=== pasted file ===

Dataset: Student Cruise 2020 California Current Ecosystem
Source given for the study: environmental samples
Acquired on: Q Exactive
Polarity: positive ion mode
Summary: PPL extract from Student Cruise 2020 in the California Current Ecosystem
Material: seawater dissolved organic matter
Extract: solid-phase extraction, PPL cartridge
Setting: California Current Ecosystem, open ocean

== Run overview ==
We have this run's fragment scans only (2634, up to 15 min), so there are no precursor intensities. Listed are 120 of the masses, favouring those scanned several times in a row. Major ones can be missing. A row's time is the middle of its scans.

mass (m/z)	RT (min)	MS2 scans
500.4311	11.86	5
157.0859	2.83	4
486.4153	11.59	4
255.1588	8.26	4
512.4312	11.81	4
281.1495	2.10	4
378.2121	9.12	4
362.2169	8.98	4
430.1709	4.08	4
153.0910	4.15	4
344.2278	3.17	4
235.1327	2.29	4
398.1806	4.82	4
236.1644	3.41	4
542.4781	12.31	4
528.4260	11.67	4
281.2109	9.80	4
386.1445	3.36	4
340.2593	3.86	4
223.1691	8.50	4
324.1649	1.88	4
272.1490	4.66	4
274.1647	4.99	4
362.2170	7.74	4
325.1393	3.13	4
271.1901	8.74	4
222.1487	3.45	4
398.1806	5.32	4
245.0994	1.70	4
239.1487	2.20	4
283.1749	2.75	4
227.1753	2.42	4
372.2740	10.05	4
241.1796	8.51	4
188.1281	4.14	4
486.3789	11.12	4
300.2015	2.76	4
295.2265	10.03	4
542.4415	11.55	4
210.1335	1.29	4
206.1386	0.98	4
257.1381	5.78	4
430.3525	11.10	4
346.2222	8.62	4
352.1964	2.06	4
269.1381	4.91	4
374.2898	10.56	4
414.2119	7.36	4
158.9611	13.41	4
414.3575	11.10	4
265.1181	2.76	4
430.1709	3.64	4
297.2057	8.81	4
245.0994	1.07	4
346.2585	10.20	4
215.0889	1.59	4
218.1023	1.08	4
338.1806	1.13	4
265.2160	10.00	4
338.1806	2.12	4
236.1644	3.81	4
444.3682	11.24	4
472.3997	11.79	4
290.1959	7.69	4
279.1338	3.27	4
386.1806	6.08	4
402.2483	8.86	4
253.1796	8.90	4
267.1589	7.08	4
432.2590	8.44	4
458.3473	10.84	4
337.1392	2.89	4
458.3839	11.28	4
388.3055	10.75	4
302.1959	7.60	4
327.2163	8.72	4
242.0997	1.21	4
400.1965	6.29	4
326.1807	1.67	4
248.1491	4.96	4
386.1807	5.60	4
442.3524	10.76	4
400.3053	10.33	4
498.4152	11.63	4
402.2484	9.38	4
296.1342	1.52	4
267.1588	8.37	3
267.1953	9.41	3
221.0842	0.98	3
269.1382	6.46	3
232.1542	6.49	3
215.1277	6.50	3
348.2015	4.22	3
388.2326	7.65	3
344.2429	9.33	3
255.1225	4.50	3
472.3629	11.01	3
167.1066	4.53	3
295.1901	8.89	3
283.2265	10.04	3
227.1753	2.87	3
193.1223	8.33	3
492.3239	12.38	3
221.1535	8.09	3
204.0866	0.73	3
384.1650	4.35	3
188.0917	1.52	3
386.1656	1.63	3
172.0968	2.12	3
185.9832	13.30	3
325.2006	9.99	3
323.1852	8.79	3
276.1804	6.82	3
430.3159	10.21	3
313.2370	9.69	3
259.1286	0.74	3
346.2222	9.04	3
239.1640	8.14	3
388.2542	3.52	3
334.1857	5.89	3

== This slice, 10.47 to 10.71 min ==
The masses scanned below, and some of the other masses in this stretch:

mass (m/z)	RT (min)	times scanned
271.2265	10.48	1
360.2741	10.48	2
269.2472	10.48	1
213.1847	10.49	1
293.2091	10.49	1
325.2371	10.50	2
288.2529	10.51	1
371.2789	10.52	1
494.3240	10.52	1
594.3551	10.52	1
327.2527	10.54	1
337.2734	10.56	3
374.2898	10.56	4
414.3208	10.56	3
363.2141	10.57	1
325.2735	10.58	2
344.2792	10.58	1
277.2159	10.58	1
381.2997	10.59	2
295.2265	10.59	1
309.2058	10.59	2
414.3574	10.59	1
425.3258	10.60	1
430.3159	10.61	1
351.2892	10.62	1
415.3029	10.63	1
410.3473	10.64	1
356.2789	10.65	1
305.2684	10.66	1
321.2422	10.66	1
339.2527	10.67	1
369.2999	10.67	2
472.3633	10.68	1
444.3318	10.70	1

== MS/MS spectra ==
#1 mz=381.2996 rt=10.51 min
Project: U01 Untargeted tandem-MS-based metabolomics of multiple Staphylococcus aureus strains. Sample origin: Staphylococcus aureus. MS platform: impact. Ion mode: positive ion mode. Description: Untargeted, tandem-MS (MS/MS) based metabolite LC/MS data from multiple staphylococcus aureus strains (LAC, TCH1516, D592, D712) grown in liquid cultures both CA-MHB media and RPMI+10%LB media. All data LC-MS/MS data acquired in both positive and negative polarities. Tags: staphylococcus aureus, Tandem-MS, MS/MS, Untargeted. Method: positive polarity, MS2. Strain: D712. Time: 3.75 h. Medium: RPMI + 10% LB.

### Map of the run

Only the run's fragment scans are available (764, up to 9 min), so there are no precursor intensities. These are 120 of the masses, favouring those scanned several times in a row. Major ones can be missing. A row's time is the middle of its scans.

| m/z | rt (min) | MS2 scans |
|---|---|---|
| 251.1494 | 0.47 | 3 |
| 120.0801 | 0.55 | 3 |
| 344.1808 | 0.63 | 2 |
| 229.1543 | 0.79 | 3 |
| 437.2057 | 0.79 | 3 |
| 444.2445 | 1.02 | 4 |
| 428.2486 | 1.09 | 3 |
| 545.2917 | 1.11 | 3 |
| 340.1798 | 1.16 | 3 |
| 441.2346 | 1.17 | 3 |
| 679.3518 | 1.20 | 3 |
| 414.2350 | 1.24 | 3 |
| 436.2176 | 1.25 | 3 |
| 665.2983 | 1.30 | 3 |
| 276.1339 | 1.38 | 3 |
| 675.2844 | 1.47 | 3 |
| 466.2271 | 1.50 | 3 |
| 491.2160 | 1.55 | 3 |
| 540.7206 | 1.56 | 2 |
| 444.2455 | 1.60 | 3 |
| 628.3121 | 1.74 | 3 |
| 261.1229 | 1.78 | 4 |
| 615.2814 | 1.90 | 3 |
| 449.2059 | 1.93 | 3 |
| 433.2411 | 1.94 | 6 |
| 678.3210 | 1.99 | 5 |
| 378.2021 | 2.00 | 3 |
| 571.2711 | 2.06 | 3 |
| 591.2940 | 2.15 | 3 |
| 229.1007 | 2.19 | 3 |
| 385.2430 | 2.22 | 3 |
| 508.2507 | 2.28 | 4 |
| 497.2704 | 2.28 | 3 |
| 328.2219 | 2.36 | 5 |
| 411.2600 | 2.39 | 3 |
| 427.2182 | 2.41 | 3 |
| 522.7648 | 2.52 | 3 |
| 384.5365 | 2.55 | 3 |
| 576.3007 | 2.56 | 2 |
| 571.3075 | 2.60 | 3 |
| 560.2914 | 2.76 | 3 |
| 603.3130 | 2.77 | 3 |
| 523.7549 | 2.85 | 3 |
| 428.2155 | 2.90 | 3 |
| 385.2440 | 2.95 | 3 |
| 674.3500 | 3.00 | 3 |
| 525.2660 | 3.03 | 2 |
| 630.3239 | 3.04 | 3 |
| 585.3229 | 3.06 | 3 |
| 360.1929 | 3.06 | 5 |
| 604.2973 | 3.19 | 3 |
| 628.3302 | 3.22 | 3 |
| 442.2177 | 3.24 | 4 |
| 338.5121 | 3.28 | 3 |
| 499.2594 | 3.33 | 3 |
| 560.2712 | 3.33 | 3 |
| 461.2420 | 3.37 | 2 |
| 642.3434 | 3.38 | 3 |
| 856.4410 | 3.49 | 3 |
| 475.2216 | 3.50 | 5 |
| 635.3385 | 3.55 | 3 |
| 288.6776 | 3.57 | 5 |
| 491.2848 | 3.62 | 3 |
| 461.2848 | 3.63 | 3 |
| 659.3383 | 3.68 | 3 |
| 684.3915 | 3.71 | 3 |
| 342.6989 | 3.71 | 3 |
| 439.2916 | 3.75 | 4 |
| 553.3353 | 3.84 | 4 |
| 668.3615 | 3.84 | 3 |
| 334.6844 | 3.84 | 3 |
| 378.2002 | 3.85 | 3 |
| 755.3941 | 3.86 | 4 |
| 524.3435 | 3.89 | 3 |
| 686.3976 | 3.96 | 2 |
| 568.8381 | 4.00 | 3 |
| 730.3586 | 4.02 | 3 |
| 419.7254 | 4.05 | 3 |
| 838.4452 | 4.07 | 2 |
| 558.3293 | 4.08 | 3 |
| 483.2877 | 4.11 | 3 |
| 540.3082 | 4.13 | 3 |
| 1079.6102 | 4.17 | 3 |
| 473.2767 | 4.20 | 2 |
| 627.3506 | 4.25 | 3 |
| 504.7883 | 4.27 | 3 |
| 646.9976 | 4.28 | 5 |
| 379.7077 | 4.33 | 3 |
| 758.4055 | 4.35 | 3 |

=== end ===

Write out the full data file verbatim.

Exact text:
Dataset: Student Cruise 2020 California Current Ecosystem
Source given for the study: environmental samples
Acquired on: Q Exactive
Polarity: positive ion mode
Summary: PPL extract from Student Cruise 2020 in the California Current Ecosystem
Material: seawater dissolved organic matter
Extract: solid-phase extraction, PPL cartridge
Setting: California Current Ecosystem, open ocean

== Run overview ==
We have this run's fragment scans only (2634, up to 15 min), so there are no precursor intensities. Listed are 120 of the masses, favouring those scanned several times in a row. Major ones can be missing. A row's time is the middle of its scans.

mass (m/z)	RT (min)	MS2 scans
500.4311	11.86	5
157.0859	2.83	4
486.4153	11.59	4
255.1588	8.26	4
512.4312	11.81	4
281.1495	2.10	4
378.2121	9.12	4
362.2169	8.98	4
430.1709	4.08	4
153.0910	4.15	4
344.2278	3.17	4
235.1327	2.29	4
398.1806	4.82	4
236.1644	3.41	4
542.4781	12.31	4
528.4260	11.67	4
281.2109	9.80	4
386.1445	3.36	4
340.2593	3.86	4
223.1691	8.50	4
324.1649	1.88	4
272.1490	4.66	4
274.1647	4.99	4
362.2170	7.74	4
325.1393	3.13	4
271.1901	8.74	4
222.1487	3.45	4
398.1806	5.32	4
245.0994	1.70	4
239.1487	2.20	4
283.1749	2.75	4
227.1753	2.42	4
372.2740	10.05	4
241.1796	8.51	4
188.1281	4.14	4
486.3789	11.12	4
300.2015	2.76	4
295.2265	10.03	4
542.4415	11.55	4
210.1335	1.29	4
206.1386	0.98	4
257.1381	5.78	4
430.3525	11.10	4
346.2222	8.62	4
352.1964	2.06	4
269.1381	4.91	4
374.2898	10.56	4
414.2119	7.36	4
158.9611	13.41	4
414.3575	11.10	4
265.1181	2.76	4
430.1709	3.64	4
297.2057	8.81	4
245.0994	1.07	4
346.2585	10.20	4
215.0889	1.59	4
218.1023	1.08	4
338.1806	1.13	4
265.2160	10.00	4
338.1806	2.12	4
236.1644	3.81	4
444.3682	11.24	4
472.3997	11.79	4
290.1959	7.69	4
279.1338	3.27	4
386.1806	6.08	4
402.2483	8.86	4
253.1796	8.90	4
267.1589	7.08	4
432.2590	8.44	4
458.3473	10.84	4
337.1392	2.89	4
458.3839	11.28	4
388.3055	10.75	4
302.1959	7.60	4
327.2163	8.72	4
242.0997	1.21	4
400.1965	6.29	4
326.1807	1.67	4
248.1491	4.96	4
386.1807	5.60	4
442.3524	10.76	4
400.3053	10.33	4
498.4152	11.63	4
402.2484	9.38	4
296.1342	1.52	4
267.1588	8.37	3
267.1953	9.41	3
221.0842	0.98	3
269.1382	6.46	3
232.1542	6.49	3
215.1277	6.50	3
348.2015	4.22	3
388.2326	7.65	3
344.2429	9.33	3
255.1225	4.50	3
472.3629	11.01	3
167.1066	4.53	3
295.1901	8.89	3
283.2265	10.04	3
227.1753	2.87	3
193.1223	8.33	3
492.3239	12.38	3
221.1535	8.09	3
204.0866	0.73	3
384.1650	4.35	3
188.0917	1.52	3
386.1656	1.63	3
172.0968	2.12	3
185.9832	13.30	3
325.2006	9.99	3
323.1852	8.79	3
276.1804	6.82	3
430.3159	10.21	3
313.2370	9.69	3
259.1286	0.74	3
346.2222	9.04	3
239.1640	8.14	3
388.2542	3.52	3
334.1857	5.89	3

== This slice, 10.47 to 10.71 min ==
The masses scanned below, and some of the other masses in this stretch:

mass (m/z)	RT (min)	times scanned
271.2265	10.48	1
360.2741	10.48	2
269.2472	10.48	1
213.1847	10.49	1
293.2091	10.49	1
325.2371	10.50	2
288.2529	10.51	1
371.2789	10.52	1
494.3240	10.52	1
594.3551	10.52	1
327.2527	10.54	1
337.2734	10.56	3
374.2898	10.56	4
414.3208	10.56	3
363.2141	10.57	1
325.2735	10.58	2
344.2792	10.58	1
277.2159	10.58	1
381.2997	10.59	2
295.2265	10.59	1
309.2058	10.59	2
414.3574	10.59	1
425.3258	10.60	1
430.3159	10.61	1
351.2892	10.62	1
415.3029	10.63	1
410.3473	10.64	1
356.2789	10.65	1
305.2684	10.66	1
321.2422	10.66	1
339.2527	10.67	1
369.2999	10.67	2
472.3633	10.68	1
444.3318	10.70	1

== MS/MS spectra ==
#1 mz=381.2996 rt=10.51 min
Project: U01 Untargeted tandem-MS-based metabolomics of multiple Staphylococcus aureus strains. Sample origin: Staphylococcus aureus. MS platform: impact. Ion mode: positive ion mode. Description: Untargeted, tandem-MS (MS/MS) based metabolite LC/MS data from multiple staphylococcus aureus strains (LAC, TCH1516, D592, D712) grown in liquid cultures both CA-MHB media and RPMI+10%LB media. All data LC-MS/MS data acquired in both positive and negative polarities. Tags: staphylococcus aureus, Tandem-MS, MS/MS, Untargeted. Method: positive polarity, MS2. Strain: D712. Time: 3.75 h. Medium: RPMI + 10% LB.

### Map of the run

Only the run's fragment scans are available (764, up to 9 min), so there are no precursor intensities. These are 120 of the masses, favouring those scanned several times in a row. Major ones can be missing. A row's time is the middle of its scans.

| m/z | rt (min) | MS2 scans |
|---|---|---|
| 251.1494 | 0.47 | 3 |
| 120.0801 | 0.55 | 3 |
| 344.1808 | 0.63 | 2 |
| 229.1543 | 0.79 | 3 |
| 437.2057 | 0.79 | 3 |
| 444.2445 | 1.02 | 4 |
| 428.2486 | 1.09 | 3 |
| 545.2917 | 1.11 | 3 |
| 340.1798 | 1.16 | 3 |
| 441.2346 | 1.17 | 3 |
| 679.3518 | 1.20 | 3 |
| 414.2350 | 1.24 | 3 |
| 436.2176 | 1.25 | 3 |
| 665.2983 | 1.30 | 3 |
| 276.1339 | 1.38 | 3 |
| 675.2844 | 1.47 | 3 |
| 466.2271 | 1.50 | 3 |
| 491.2160 | 1.55 | 3 |
| 540.7206 | 1.56 | 2 |
| 444.2455 | 1.60 | 3 |
| 628.3121 | 1.74 | 3 |
| 261.1229 | 1.78 | 4 |
| 615.2814 | 1.90 | 3 |
| 449.2059 | 1.93 | 3 |
| 433.2411 | 1.94 | 6 |
| 678.3210 | 1.99 | 5 |
| 378.2021 | 2.00 | 3 |
| 571.2711 | 2.06 | 3 |
| 591.2940 | 2.15 | 3 |
| 229.1007 | 2.19 | 3 |
| 385.2430 | 2.22 | 3 |
| 508.2507 | 2.28 | 4 |
| 497.2704 | 2.28 | 3 |
| 328.2219 | 2.36 | 5 |
| 411.2600 | 2.39 | 3 |
| 427.2182 | 2.41 | 3 |
| 522.7648 | 2.52 | 3 |
| 384.5365 | 2.55 | 3 |
| 576.3007 | 2.56 | 2 |
| 571.3075 | 2.60 | 3 |
| 560.2914 | 2.76 | 3 |
| 603.3130 | 2.77 | 3 |
| 523.7549 | 2.85 | 3 |
| 428.2155 | 2.90 | 3 |
| 385.2440 | 2.95 | 3 |
| 674.3500 | 3.00 | 3 |
| 525.2660 | 3.03 | 2 |
| 630.3239 | 3.04 | 3 |
| 585.3229 | 3.06 | 3 |
| 360.1929 | 3.06 | 5 |
| 604.2973 | 3.19 | 3 |
| 628.3302 | 3.22 | 3 |
| 442.2177 | 3.24 | 4 |
| 338.5121 | 3.28 | 3 |
| 499.2594 | 3.33 | 3 |
| 560.2712 | 3.33 | 3 |
| 461.2420 | 3.37 | 2 |
| 642.3434 | 3.38 | 3 |
| 856.4410 | 3.49 | 3 |
| 475.2216 | 3.50 | 5 |
| 635.3385 | 3.55 | 3 |
| 288.6776 | 3.57 | 5 |
| 491.2848 | 3.62 | 3 |
| 461.2848 | 3.63 | 3 |
| 659.3383 | 3.68 | 3 |
| 684.3915 | 3.71 | 3 |
| 342.6989 | 3.71 | 3 |
| 439.2916 | 3.75 | 4 |
| 553.3353 | 3.84 | 4 |
| 668.3615 | 3.84 | 3 |
| 334.6844 | 3.84 | 3 |
| 378.2002 | 3.85 | 3 |
| 755.3941 | 3.86 | 4 |
| 524.3435 | 3.89 | 3 |
| 686.3976 | 3.96 | 2 |
| 568.8381 | 4.00 | 3 |
| 730.3586 | 4.02 | 3 |
| 419.7254 | 4.05 | 3 |
| 838.4452 | 4.07 | 2 |
| 558.3293 | 4.08 | 3 |
| 483.2877 | 4.11 | 3 |
| 540.3082 | 4.13 | 3 |
| 1079.6102 | 4.17 | 3 |
| 473.2767 | 4.20 | 2 |
| 627.3506 | 4.25 | 3 |
| 504.7883 | 4.27 | 3 |
| 646.9976 | 4.28 | 5 |
| 379.7077 | 4.33 | 3 |
| 758.4055 | 4.35 | 3 |